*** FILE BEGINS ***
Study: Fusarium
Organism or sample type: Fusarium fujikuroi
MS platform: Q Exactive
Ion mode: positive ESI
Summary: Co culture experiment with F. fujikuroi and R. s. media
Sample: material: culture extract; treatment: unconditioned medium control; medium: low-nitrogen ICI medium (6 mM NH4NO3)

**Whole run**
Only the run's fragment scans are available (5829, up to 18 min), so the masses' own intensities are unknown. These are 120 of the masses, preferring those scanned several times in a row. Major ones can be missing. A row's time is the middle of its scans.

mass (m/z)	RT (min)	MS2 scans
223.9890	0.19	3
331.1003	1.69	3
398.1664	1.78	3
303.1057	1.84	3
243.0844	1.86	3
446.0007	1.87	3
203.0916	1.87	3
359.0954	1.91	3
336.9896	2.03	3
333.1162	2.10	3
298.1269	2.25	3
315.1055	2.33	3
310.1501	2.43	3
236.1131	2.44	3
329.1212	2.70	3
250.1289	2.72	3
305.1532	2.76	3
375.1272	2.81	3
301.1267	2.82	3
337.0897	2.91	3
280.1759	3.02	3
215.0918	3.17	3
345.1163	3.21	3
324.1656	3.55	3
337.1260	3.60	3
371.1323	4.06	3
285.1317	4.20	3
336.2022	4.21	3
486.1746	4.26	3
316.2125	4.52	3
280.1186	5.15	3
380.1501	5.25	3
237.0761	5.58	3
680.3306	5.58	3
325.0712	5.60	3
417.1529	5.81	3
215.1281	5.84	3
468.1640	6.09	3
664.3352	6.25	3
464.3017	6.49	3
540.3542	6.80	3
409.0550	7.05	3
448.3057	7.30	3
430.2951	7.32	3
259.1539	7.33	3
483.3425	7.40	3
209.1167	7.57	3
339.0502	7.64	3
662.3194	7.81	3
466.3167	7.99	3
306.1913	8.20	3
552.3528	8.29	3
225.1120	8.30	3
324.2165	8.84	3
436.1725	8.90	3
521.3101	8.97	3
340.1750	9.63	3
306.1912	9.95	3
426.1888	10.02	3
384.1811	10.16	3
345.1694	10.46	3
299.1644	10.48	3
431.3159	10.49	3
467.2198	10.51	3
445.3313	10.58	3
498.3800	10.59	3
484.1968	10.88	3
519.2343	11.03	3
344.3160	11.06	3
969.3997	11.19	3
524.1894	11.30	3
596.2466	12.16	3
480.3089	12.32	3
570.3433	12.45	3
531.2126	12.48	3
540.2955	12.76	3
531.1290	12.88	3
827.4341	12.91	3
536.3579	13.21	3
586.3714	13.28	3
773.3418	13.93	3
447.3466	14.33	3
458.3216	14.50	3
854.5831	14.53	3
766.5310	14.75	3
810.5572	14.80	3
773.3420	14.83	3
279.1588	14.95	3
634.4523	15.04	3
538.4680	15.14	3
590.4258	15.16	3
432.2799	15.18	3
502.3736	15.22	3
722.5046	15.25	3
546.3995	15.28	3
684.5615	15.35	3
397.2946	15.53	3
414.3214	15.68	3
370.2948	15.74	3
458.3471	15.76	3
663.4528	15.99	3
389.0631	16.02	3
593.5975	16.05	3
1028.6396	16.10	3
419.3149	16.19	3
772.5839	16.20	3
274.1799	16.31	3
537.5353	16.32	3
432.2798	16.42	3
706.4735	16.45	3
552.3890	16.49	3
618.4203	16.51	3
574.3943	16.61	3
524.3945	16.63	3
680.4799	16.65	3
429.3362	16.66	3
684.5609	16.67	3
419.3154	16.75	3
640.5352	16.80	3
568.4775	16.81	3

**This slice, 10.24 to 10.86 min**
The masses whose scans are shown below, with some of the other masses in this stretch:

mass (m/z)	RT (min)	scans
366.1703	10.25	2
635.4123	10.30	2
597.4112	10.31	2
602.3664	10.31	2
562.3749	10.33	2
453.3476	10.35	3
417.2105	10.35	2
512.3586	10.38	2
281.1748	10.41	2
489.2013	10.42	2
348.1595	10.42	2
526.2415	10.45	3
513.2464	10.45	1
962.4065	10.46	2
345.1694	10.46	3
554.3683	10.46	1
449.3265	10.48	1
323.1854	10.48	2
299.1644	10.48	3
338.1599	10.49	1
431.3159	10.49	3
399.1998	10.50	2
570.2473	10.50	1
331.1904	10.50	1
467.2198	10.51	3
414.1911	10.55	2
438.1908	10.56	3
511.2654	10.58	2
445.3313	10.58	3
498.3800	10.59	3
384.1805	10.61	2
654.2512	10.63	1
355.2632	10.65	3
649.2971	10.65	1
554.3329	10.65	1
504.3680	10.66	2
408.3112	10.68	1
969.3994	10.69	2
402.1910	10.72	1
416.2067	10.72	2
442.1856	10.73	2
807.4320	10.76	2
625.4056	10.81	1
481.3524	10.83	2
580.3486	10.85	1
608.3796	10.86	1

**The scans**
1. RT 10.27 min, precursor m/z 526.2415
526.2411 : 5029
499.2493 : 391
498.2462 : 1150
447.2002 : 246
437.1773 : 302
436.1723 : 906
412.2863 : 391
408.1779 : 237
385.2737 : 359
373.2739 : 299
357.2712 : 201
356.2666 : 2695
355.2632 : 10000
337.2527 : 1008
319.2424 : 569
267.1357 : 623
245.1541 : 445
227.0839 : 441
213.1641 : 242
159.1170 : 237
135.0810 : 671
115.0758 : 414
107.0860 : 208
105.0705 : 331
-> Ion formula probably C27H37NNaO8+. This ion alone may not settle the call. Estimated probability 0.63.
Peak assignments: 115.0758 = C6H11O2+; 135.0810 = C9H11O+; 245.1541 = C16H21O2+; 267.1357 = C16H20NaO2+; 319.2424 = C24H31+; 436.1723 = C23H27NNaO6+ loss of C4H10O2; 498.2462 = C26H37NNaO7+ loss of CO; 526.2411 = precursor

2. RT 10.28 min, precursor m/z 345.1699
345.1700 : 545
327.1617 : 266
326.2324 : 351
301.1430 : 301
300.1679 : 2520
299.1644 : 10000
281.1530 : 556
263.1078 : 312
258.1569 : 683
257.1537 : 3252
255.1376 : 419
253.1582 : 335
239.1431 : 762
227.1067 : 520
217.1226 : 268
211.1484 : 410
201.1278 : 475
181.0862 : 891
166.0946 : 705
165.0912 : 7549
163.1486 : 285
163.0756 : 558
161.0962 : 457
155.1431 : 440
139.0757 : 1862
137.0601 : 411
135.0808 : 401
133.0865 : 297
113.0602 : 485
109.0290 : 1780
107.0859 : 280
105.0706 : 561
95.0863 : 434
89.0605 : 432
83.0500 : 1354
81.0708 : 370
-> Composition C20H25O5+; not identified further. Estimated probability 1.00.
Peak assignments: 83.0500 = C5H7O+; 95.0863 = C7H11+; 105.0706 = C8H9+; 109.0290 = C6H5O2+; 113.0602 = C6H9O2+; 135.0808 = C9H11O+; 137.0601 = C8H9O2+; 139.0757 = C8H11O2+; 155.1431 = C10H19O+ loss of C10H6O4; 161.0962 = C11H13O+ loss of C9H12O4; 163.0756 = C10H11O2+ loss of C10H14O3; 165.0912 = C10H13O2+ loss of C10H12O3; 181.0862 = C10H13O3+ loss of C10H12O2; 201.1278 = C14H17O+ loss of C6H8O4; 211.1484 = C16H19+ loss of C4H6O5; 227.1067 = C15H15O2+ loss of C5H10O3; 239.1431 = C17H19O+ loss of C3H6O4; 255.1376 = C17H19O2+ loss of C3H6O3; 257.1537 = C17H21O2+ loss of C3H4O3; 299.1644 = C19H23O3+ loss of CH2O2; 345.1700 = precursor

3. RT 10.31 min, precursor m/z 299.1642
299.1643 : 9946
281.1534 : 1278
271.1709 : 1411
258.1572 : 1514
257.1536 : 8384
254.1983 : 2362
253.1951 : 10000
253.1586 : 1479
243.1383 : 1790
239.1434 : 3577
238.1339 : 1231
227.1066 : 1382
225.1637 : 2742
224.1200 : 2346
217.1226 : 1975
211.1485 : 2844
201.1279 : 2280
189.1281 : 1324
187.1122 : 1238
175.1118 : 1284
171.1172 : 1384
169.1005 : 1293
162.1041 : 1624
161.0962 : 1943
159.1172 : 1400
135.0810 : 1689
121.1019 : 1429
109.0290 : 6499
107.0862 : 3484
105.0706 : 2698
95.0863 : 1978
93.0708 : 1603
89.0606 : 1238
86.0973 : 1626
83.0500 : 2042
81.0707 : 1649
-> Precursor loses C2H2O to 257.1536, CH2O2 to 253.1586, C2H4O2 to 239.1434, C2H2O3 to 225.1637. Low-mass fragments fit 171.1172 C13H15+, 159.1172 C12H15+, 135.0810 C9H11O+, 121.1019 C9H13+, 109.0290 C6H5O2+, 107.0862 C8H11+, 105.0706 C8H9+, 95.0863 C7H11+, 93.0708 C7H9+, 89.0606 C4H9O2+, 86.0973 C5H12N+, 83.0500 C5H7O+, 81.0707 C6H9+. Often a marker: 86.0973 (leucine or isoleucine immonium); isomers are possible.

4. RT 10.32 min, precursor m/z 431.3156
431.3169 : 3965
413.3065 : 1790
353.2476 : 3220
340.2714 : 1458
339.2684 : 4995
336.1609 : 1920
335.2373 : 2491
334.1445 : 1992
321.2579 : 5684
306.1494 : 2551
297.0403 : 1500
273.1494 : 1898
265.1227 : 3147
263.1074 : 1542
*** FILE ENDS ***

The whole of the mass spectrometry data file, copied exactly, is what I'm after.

Study: Fusarium
Organism or sample type: Fusarium fujikuroi
MS platform: Q Exactive
Ion mode: positive ESI
Summary: Co culture experiment with F. fujikuroi and R. s. media
Sample: material: culture extract; treatment: unconditioned medium control; medium: low-nitrogen ICI medium (6 mM NH4NO3)

**Whole run**
Only the run's fragment scans are available (5829, up to 18 min), so the masses' own intensities are unknown. These are 120 of the masses, preferring those scanned several times in a row. Major ones can be missing. A row's time is the middle of its scans.

mass (m/z)	RT (min)	MS2 scans
223.9890	0.19	3
331.1003	1.69	3
398.1664	1.78	3
303.1057	1.84	3
243.0844	1.86	3
446.0007	1.87	3
203.0916	1.87	3
359.0954	1.91	3
336.9896	2.03	3
333.1162	2.10	3
298.1269	2.25	3
315.1055	2.33	3
310.1501	2.43	3
236.1131	2.44	3
329.1212	2.70	3
250.1289	2.72	3
305.1532	2.76	3
375.1272	2.81	3
301.1267	2.82	3
337.0897	2.91	3
280.1759	3.02	3
215.0918	3.17	3
345.1163	3.21	3
324.1656	3.55	3
337.1260	3.60	3
371.1323	4.06	3
285.1317	4.20	3
336.2022	4.21	3
486.1746	4.26	3
316.2125	4.52	3
280.1186	5.15	3
380.1501	5.25	3
237.0761	5.58	3
680.3306	5.58	3
325.0712	5.60	3
417.1529	5.81	3
215.1281	5.84	3
468.1640	6.09	3
664.3352	6.25	3
464.3017	6.49	3
540.3542	6.80	3
409.0550	7.05	3
448.3057	7.30	3
430.2951	7.32	3
259.1539	7.33	3
483.3425	7.40	3
209.1167	7.57	3
339.0502	7.64	3
662.3194	7.81	3
466.3167	7.99	3
306.1913	8.20	3
552.3528	8.29	3
225.1120	8.30	3
324.2165	8.84	3
436.1725	8.90	3
521.3101	8.97	3
340.1750	9.63	3
306.1912	9.95	3
426.1888	10.02	3
384.1811	10.16	3
345.1694	10.46	3
299.1644	10.48	3
431.3159	10.49	3
467.2198	10.51	3
445.3313	10.58	3
498.3800	10.59	3
484.1968	10.88	3
519.2343	11.03	3
344.3160	11.06	3
969.3997	11.19	3
524.1894	11.30	3
596.2466	12.16	3
480.3089	12.32	3
570.3433	12.45	3
531.2126	12.48	3
540.2955	12.76	3
531.1290	12.88	3
827.4341	12.91	3
536.3579	13.21	3
586.3714	13.28	3
773.3418	13.93	3
447.3466	14.33	3
458.3216	14.50	3
854.5831	14.53	3
766.5310	14.75	3
810.5572	14.80	3
773.3420	14.83	3
279.1588	14.95	3
634.4523	15.04	3
538.4680	15.14	3
590.4258	15.16	3
432.2799	15.18	3
502.3736	15.22	3
722.5046	15.25	3
546.3995	15.28	3
684.5615	15.35	3
397.2946	15.53	3
414.3214	15.68	3
370.2948	15.74	3
458.3471	15.76	3
663.4528	15.99	3
389.0631	16.02	3
593.5975	16.05	3
1028.6396	16.10	3
419.3149	16.19	3
772.5839	16.20	3
274.1799	16.31	3
537.5353	16.32	3
432.2798	16.42	3
706.4735	16.45	3
552.3890	16.49	3
618.4203	16.51	3
574.3943	16.61	3
524.3945	16.63	3
680.4799	16.65	3
429.3362	16.66	3
684.5609	16.67	3
419.3154	16.75	3
640.5352	16.80	3
568.4775	16.81	3

**This slice, 10.24 to 10.86 min**
The masses whose scans are shown below, with some of the other masses in this stretch:

mass (m/z)	RT (min)	scans
366.1703	10.25	2
635.4123	10.30	2
597.4112	10.31	2
602.3664	10.31	2
562.3749	10.33	2
453.3476	10.35	3
417.2105	10.35	2
512.3586	10.38	2
281.1748	10.41	2
489.2013	10.42	2
348.1595	10.42	2
526.2415	10.45	3
513.2464	10.45	1
962.4065	10.46	2
345.1694	10.46	3
554.3683	10.46	1
449.3265	10.48	1
323.1854	10.48	2
299.1644	10.48	3
338.1599	10.49	1
431.3159	10.49	3
399.1998	10.50	2
570.2473	10.50	1
331.1904	10.50	1
467.2198	10.51	3
414.1911	10.55	2
438.1908	10.56	3
511.2654	10.58	2
445.3313	10.58	3
498.3800	10.59	3
384.1805	10.61	2
654.2512	10.63	1
355.2632	10.65	3
649.2971	10.65	1
554.3329	10.65	1
504.3680	10.66	2
408.3112	10.68	1
969.3994	10.69	2
402.1910	10.72	1
416.2067	10.72	2
442.1856	10.73	2
807.4320	10.76	2
625.4056	10.81	1
481.3524	10.83	2
580.3486	10.85	1
608.3796	10.86	1

**The scans**
1. RT 10.27 min, precursor m/z 526.2415
526.2411 : 5029
499.2493 : 391
498.2462 : 1150
447.2002 : 246
437.1773 : 302
436.1723 : 906
412.2863 : 391
408.1779 : 237
385.2737 : 359
373.2739 : 299
357.2712 : 201
356.2666 : 2695
355.2632 : 10000
337.2527 : 1008
319.2424 : 569
267.1357 : 623
245.1541 : 445
227.0839 : 441
213.1641 : 242
159.1170 : 237
135.0810 : 671
115.0758 : 414
107.0860 : 208
105.0705 : 331
-> Ion formula probably C27H37NNaO8+. This ion alone may not settle the call. Estimated probability 0.63.
Peak assignments: 115.0758 = C6H11O2+; 135.0810 = C9H11O+; 245.1541 = C16H21O2+; 267.1357 = C16H20NaO2+; 319.2424 = C24H31+; 436.1723 = C23H27NNaO6+ loss of C4H10O2; 498.2462 = C26H37NNaO7+ loss of CO; 526.2411 = precursor

2. RT 10.28 min, precursor m/z 345.1699
345.1700 : 545
327.1617 : 266
326.2324 : 351
301.1430 : 301
300.1679 : 2520
299.1644 : 10000
281.1530 : 556
263.1078 : 312
258.1569 : 683
257.1537 : 3252
255.1376 : 419
253.1582 : 335
239.1431 : 762
227.1067 : 520
217.1226 : 268
211.1484 : 410
201.1278 : 475
181.0862 : 891
166.0946 : 705
165.0912 : 7549
163.1486 : 285
163.0756 : 558
161.0962 : 457
155.1431 : 440
139.0757 : 1862
137.0601 : 411
135.0808 : 401
133.0865 : 297
113.0602 : 485
109.0290 : 1780
107.0859 : 280
105.0706 : 561
95.0863 : 434
89.0605 : 432
83.0500 : 1354
81.0708 : 370
-> Composition C20H25O5+; not identified further. Estimated probability 1.00.
Peak assignments: 83.0500 = C5H7O+; 95.0863 = C7H11+; 105.0706 = C8H9+; 109.0290 = C6H5O2+; 113.0602 = C6H9O2+; 135.0808 = C9H11O+; 137.0601 = C8H9O2+; 139.0757 = C8H11O2+; 155.1431 = C10H19O+ loss of C10H6O4; 161.0962 = C11H13O+ loss of C9H12O4; 163.0756 = C10H11O2+ loss of C10H14O3; 165.0912 = C10H13O2+ loss of C10H12O3; 181.0862 = C10H13O3+ loss of C10H12O2; 201.1278 = C14H17O+ loss of C6H8O4; 211.1484 = C16H19+ loss of C4H6O5; 227.1067 = C15H15O2+ loss of C5H10O3; 239.1431 = C17H19O+ loss of C3H6O4; 255.1376 = C17H19O2+ loss of C3H6O3; 257.1537 = C17H21O2+ loss of C3H4O3; 299.1644 = C19H23O3+ loss of CH2O2; 345.1700 = precursor

3. RT 10.31 min, precursor m/z 299.1642
299.1643 : 9946
281.1534 : 1278
271.1709 : 1411
258.1572 : 1514
257.1536 : 8384
254.1983 : 2362
253.1951 : 10000
253.1586 : 1479
243.1383 : 1790
239.1434 : 3577
238.1339 : 1231
227.1066 : 1382
225.1637 : 2742
224.1200 : 2346
217.1226 : 1975
211.1485 : 2844
201.1279 : 2280
189.1281 : 1324
187.1122 : 1238
175.1118 : 1284
171.1172 : 1384
169.1005 : 1293
162.1041 : 1624
161.0962 : 1943
159.1172 : 1400
135.0810 : 1689
121.1019 : 1429
109.0290 : 6499
107.0862 : 3484
105.0706 : 2698
95.0863 : 1978
93.0708 : 1603
89.0606 : 1238
86.0973 : 1626
83.0500 : 2042
81.0707 : 1649
-> Precursor loses C2H2O to 257.1536, CH2O2 to 253.1586, C2H4O2 to 239.1434, C2H2O3 to 225.1637. Low-mass fragments fit 171.1172 C13H15+, 159.1172 C12H15+, 135.0810 C9H11O+, 121.1019 C9H13+, 109.0290 C6H5O2+, 107.0862 C8H11+, 105.0706 C8H9+, 95.0863 C7H11+, 93.0708 C7H9+, 89.0606 C4H9O2+, 86.0973 C5H12N+, 83.0500 C5H7O+, 81.0707 C6H9+. Often a marker: 86.0973 (leucine or isoleucine immonium); isomers are possible.

4. RT 10.32 min, precursor m/z 431.3156
431.3169 : 3965
413.3065 : 1790
353.2476 : 3220
340.2714 : 1458
339.2684 : 4995
336.1609 : 1920
335.2373 : 2491
334.1445 : 1992
321.2579 : 5684
306.1494 : 2551
297.0403 : 1500
273.1494 : 1898
265.1227 : 3147
263.1074 : 1542